The main way we’ve approached the tracks is … Stuart creates a sort of remixed version of a song in his studio, and plays it for Madonna. If she likes the version, he separates the parts into a multitrack session, and then we stand around and say, “Okay, I’ll do that bit, you do that line there, Steve can handle this part. etc.” We’d basically strip away as much as possible from the mix, and perhaps only leave a couple of little things here and there that we couldn’t physically do. Then we start getting sounds together and rehearsing the song.
Mike, You’ve been Madonna’s “right-hand man” on every tour for 10-plus years. What things have you learned that are invaluable to your survival on this gig?
Mike: Just to be prepared for everything. I have to have several versions of each song ready, as well as to be constantly thinking ahead to what she might ask for to spice up the arrangement. It’s important to have backups in several places, and to keep every variation ready just in case she decides to go back a version or two. In short — just think ahead and pay attention.
Final thoughts about life on the road with perhaps the most famous woman in the world?
Mike: Madonna is the ultimate touring experience; nobody else even comes close. She hires the best people, and the tour is run like a well-oiled machine with none of the stupidity I’ve become accustomed to on other tours. She works everyone very hard, but she expects as much of herself as anyone else on tour, so it’s cool. It just doesn’t get better than this.
On September 14 2004, the final show of Madonna’s Re-Invention Tour took place in Lisbon, Portugal.
The Lisbon concert was recorded and considered for release on DVD but these plans were unfortunately shelved. However, a rough cut leaked on the internet several years later. To date this remains the only complete, professionally shot recording of the tour available to fans.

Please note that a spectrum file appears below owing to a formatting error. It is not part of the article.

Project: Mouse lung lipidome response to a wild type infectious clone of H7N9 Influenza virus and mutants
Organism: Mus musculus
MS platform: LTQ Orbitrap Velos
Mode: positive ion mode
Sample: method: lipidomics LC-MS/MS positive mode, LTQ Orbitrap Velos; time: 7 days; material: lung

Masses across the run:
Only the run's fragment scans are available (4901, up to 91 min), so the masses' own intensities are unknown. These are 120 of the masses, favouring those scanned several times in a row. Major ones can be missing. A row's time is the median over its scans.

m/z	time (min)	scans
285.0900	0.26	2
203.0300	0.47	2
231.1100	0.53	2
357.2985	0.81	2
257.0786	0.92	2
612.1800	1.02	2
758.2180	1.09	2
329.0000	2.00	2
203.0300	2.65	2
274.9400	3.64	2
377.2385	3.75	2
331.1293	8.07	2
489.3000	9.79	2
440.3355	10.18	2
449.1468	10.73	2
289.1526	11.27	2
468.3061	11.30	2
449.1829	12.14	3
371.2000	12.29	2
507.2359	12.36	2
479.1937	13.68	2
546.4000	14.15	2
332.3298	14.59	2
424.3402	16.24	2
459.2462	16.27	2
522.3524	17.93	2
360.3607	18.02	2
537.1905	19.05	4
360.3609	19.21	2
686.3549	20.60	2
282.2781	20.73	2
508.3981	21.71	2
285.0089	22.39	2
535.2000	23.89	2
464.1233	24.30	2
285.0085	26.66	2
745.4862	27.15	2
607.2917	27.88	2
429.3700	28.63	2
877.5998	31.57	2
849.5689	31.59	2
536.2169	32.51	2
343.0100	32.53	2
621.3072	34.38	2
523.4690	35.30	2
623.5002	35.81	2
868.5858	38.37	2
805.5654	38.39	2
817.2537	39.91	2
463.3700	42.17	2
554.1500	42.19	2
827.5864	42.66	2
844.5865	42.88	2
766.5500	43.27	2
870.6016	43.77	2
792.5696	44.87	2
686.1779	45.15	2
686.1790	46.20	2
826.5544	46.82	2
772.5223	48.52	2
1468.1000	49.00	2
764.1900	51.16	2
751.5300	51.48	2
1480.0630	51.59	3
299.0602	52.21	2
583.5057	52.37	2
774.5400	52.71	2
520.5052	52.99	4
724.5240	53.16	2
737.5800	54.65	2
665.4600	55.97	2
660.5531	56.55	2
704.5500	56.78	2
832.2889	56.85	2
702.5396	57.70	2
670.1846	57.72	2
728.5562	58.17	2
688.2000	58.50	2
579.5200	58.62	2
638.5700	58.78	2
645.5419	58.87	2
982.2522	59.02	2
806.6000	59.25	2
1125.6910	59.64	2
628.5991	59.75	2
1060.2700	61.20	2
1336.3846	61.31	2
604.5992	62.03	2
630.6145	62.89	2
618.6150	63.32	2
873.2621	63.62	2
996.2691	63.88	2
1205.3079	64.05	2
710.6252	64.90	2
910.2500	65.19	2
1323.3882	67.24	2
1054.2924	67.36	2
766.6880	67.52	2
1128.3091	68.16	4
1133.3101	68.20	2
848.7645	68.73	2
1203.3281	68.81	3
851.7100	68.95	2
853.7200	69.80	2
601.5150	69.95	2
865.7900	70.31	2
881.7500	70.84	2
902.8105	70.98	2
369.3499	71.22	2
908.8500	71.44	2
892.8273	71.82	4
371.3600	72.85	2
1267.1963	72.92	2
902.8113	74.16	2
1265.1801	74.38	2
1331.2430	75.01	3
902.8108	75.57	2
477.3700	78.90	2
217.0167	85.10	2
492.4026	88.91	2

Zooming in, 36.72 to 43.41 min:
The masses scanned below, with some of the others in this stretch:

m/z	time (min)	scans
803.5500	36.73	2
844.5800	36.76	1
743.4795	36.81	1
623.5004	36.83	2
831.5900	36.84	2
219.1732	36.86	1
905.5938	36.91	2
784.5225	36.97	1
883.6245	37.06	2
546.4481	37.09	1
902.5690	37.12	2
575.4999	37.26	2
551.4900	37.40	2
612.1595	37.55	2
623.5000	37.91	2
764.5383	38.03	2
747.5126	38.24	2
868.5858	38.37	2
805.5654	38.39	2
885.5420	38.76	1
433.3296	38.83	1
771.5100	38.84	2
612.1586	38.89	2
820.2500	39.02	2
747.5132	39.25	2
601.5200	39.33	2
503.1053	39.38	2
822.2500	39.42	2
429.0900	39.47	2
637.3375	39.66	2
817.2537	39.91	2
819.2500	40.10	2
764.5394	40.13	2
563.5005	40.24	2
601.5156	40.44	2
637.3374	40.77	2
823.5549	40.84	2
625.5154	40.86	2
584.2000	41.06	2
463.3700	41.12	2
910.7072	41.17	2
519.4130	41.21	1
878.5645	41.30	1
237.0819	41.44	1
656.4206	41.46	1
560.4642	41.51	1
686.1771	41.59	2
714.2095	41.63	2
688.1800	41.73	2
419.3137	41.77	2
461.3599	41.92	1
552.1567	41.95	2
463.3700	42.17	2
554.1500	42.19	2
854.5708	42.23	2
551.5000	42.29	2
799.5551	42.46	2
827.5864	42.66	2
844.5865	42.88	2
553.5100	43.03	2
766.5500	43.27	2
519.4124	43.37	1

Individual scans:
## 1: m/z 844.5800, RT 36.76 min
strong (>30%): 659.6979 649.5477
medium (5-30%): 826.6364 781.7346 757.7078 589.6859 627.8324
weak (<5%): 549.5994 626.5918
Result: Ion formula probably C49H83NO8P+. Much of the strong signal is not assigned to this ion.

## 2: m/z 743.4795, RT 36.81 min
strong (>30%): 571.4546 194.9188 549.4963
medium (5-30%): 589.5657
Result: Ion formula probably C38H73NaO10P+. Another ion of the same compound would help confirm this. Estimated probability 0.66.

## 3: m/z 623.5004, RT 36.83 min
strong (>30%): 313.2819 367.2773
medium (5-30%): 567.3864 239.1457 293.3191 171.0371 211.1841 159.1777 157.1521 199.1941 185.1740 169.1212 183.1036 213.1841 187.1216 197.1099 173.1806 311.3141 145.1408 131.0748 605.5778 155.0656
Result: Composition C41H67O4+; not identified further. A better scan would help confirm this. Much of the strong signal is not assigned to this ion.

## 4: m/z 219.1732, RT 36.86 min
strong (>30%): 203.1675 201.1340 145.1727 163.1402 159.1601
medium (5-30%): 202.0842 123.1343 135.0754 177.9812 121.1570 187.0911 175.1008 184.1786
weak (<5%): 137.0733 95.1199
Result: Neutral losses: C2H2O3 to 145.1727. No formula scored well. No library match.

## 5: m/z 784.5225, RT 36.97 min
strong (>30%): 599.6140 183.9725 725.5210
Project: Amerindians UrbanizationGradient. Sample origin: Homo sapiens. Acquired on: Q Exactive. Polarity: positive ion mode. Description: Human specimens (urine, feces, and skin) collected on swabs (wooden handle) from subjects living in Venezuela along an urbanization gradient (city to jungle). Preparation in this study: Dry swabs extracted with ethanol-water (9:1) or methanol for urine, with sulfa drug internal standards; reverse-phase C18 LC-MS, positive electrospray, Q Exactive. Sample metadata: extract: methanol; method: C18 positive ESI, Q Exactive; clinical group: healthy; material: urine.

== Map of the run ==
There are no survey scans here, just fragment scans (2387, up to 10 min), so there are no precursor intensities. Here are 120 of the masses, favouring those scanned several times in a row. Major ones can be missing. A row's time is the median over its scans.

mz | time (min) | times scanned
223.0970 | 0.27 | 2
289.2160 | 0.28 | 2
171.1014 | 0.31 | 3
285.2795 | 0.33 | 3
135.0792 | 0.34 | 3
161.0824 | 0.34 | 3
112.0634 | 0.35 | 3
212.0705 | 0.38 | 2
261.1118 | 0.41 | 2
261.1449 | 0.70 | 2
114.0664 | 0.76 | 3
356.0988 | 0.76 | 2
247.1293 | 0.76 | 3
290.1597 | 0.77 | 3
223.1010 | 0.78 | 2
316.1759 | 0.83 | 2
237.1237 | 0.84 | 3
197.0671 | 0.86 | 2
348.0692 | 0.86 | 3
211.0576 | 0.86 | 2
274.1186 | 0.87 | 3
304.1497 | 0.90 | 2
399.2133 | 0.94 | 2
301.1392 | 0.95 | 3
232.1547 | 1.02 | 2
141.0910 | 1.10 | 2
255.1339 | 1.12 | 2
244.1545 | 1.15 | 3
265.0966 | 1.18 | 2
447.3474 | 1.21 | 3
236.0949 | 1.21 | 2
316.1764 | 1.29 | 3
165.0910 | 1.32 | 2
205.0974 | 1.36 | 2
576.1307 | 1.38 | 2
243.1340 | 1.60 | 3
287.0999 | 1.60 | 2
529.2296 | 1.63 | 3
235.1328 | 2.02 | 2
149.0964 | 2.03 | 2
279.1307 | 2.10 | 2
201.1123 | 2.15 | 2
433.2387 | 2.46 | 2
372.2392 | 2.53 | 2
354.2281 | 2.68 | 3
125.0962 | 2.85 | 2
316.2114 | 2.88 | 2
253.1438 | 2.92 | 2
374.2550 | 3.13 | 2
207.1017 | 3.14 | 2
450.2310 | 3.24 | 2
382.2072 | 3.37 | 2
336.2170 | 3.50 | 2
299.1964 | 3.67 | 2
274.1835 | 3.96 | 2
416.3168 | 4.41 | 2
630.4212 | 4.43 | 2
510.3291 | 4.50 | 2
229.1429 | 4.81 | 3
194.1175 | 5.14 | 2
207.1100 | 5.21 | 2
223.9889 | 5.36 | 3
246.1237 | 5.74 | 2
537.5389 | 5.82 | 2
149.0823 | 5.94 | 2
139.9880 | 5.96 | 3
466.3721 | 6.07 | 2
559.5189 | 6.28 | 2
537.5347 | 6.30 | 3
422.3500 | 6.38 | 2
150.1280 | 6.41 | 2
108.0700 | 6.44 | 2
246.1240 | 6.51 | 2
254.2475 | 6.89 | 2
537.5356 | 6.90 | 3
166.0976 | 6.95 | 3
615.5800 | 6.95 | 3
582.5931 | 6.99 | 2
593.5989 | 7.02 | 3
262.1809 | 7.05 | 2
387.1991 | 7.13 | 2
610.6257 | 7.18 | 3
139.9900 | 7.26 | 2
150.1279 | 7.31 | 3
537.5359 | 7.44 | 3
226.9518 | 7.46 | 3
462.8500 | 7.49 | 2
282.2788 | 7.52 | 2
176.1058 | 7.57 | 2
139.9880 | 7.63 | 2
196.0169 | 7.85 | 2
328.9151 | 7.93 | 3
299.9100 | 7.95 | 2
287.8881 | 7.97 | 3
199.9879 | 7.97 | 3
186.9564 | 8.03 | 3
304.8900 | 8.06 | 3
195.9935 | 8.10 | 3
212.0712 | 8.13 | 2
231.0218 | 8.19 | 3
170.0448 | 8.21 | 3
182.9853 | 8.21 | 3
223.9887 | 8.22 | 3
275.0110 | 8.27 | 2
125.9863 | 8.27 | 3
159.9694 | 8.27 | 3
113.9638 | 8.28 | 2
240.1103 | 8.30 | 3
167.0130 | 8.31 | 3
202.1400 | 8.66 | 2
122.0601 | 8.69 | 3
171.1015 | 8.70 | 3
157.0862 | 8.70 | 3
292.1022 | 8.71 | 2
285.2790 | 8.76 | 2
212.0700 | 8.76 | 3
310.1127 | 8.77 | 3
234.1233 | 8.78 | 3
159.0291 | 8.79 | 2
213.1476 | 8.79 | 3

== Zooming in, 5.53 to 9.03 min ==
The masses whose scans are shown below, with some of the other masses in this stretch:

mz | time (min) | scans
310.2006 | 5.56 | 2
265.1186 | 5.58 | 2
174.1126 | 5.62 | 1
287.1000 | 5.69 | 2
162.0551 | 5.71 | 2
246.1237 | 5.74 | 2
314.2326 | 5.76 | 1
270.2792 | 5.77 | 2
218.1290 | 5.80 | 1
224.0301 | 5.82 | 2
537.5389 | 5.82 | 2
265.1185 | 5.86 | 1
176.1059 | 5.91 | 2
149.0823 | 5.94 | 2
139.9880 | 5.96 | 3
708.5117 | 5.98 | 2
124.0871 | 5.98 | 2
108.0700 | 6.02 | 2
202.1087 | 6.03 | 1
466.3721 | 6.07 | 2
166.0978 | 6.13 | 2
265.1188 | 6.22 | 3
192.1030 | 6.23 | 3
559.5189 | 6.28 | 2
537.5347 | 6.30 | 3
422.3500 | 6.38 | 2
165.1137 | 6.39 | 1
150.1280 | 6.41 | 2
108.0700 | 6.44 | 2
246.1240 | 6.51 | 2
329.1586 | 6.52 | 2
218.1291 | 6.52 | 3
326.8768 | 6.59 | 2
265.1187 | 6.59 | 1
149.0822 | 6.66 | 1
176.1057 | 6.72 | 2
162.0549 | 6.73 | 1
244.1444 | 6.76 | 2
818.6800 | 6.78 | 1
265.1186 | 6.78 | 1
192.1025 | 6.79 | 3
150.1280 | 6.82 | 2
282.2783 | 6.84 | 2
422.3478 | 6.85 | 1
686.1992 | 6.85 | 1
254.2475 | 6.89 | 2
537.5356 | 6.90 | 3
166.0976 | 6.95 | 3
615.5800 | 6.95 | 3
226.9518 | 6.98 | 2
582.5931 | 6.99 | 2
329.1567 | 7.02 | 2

On August 15 2004, Madonna performed the second sold-out Re-Invention Tour show at the Manchester Evening News Arena in Manchester, England.
On July 27 2004, Madonna’s management issued a press release confirming that Madonna would be adding a concert in Lisbon to the Re-Invention Tour itinerary:
Lisbon Concert Press Release July 27, 2004 RE-INVENTION WORLD TOUR 2004 LISBON CONCERT CONFIRMED! 13-SEPTEMBER PAVILHAO ATLANTICO Lisbon, Portugal
The wait is finally over, the rumours are confirmed for the first time ever Portuguese fans will get their chance to see Madonna’s Re-Invention World Tour later this summer. The tour which is currently sweeping through North America to rave reviews before launching in Europe on August 14th is confirmed to play Pavilhao Atlantico on 13-September, 2004. By both artistic and commercial standards Madonna’s Re-Invention Tour is a smash hit. The New York Times called Monday’s sold-out debut, “Dense, dizzying exhilarating.” The London Sun said, “Today’s generation of Pop Idol wannabees should listen, learn and take note from a woman who has no intention of handing over her crown for a good few years yet”, and Rolling Stone said: “She’s putting more love and genuine passion into her spectacle than ever.” Madonna is both a multi-Grammy Award winner and a multi MTV Award winner and has sold well over 250 million albums during the span of her extraordinary two-decade career. In addition, she has had more Top Ten Singles than any female artist in history – second only to Elvis Presley.
By popular demand a second concert on September 14th would later be added, becoming the final date of the tour.
On July 19 2004, the first of three shows at Toronto’s Air Canada Centre during Madonna’s Re-Invention Tour was reviewed by Angela Pacienza of the Canadian Press:
TORONTO (CP) – The original Material Girl strutted, writhed and wriggled Sunday, showing her fans she still had the goods to compete with performers half her age.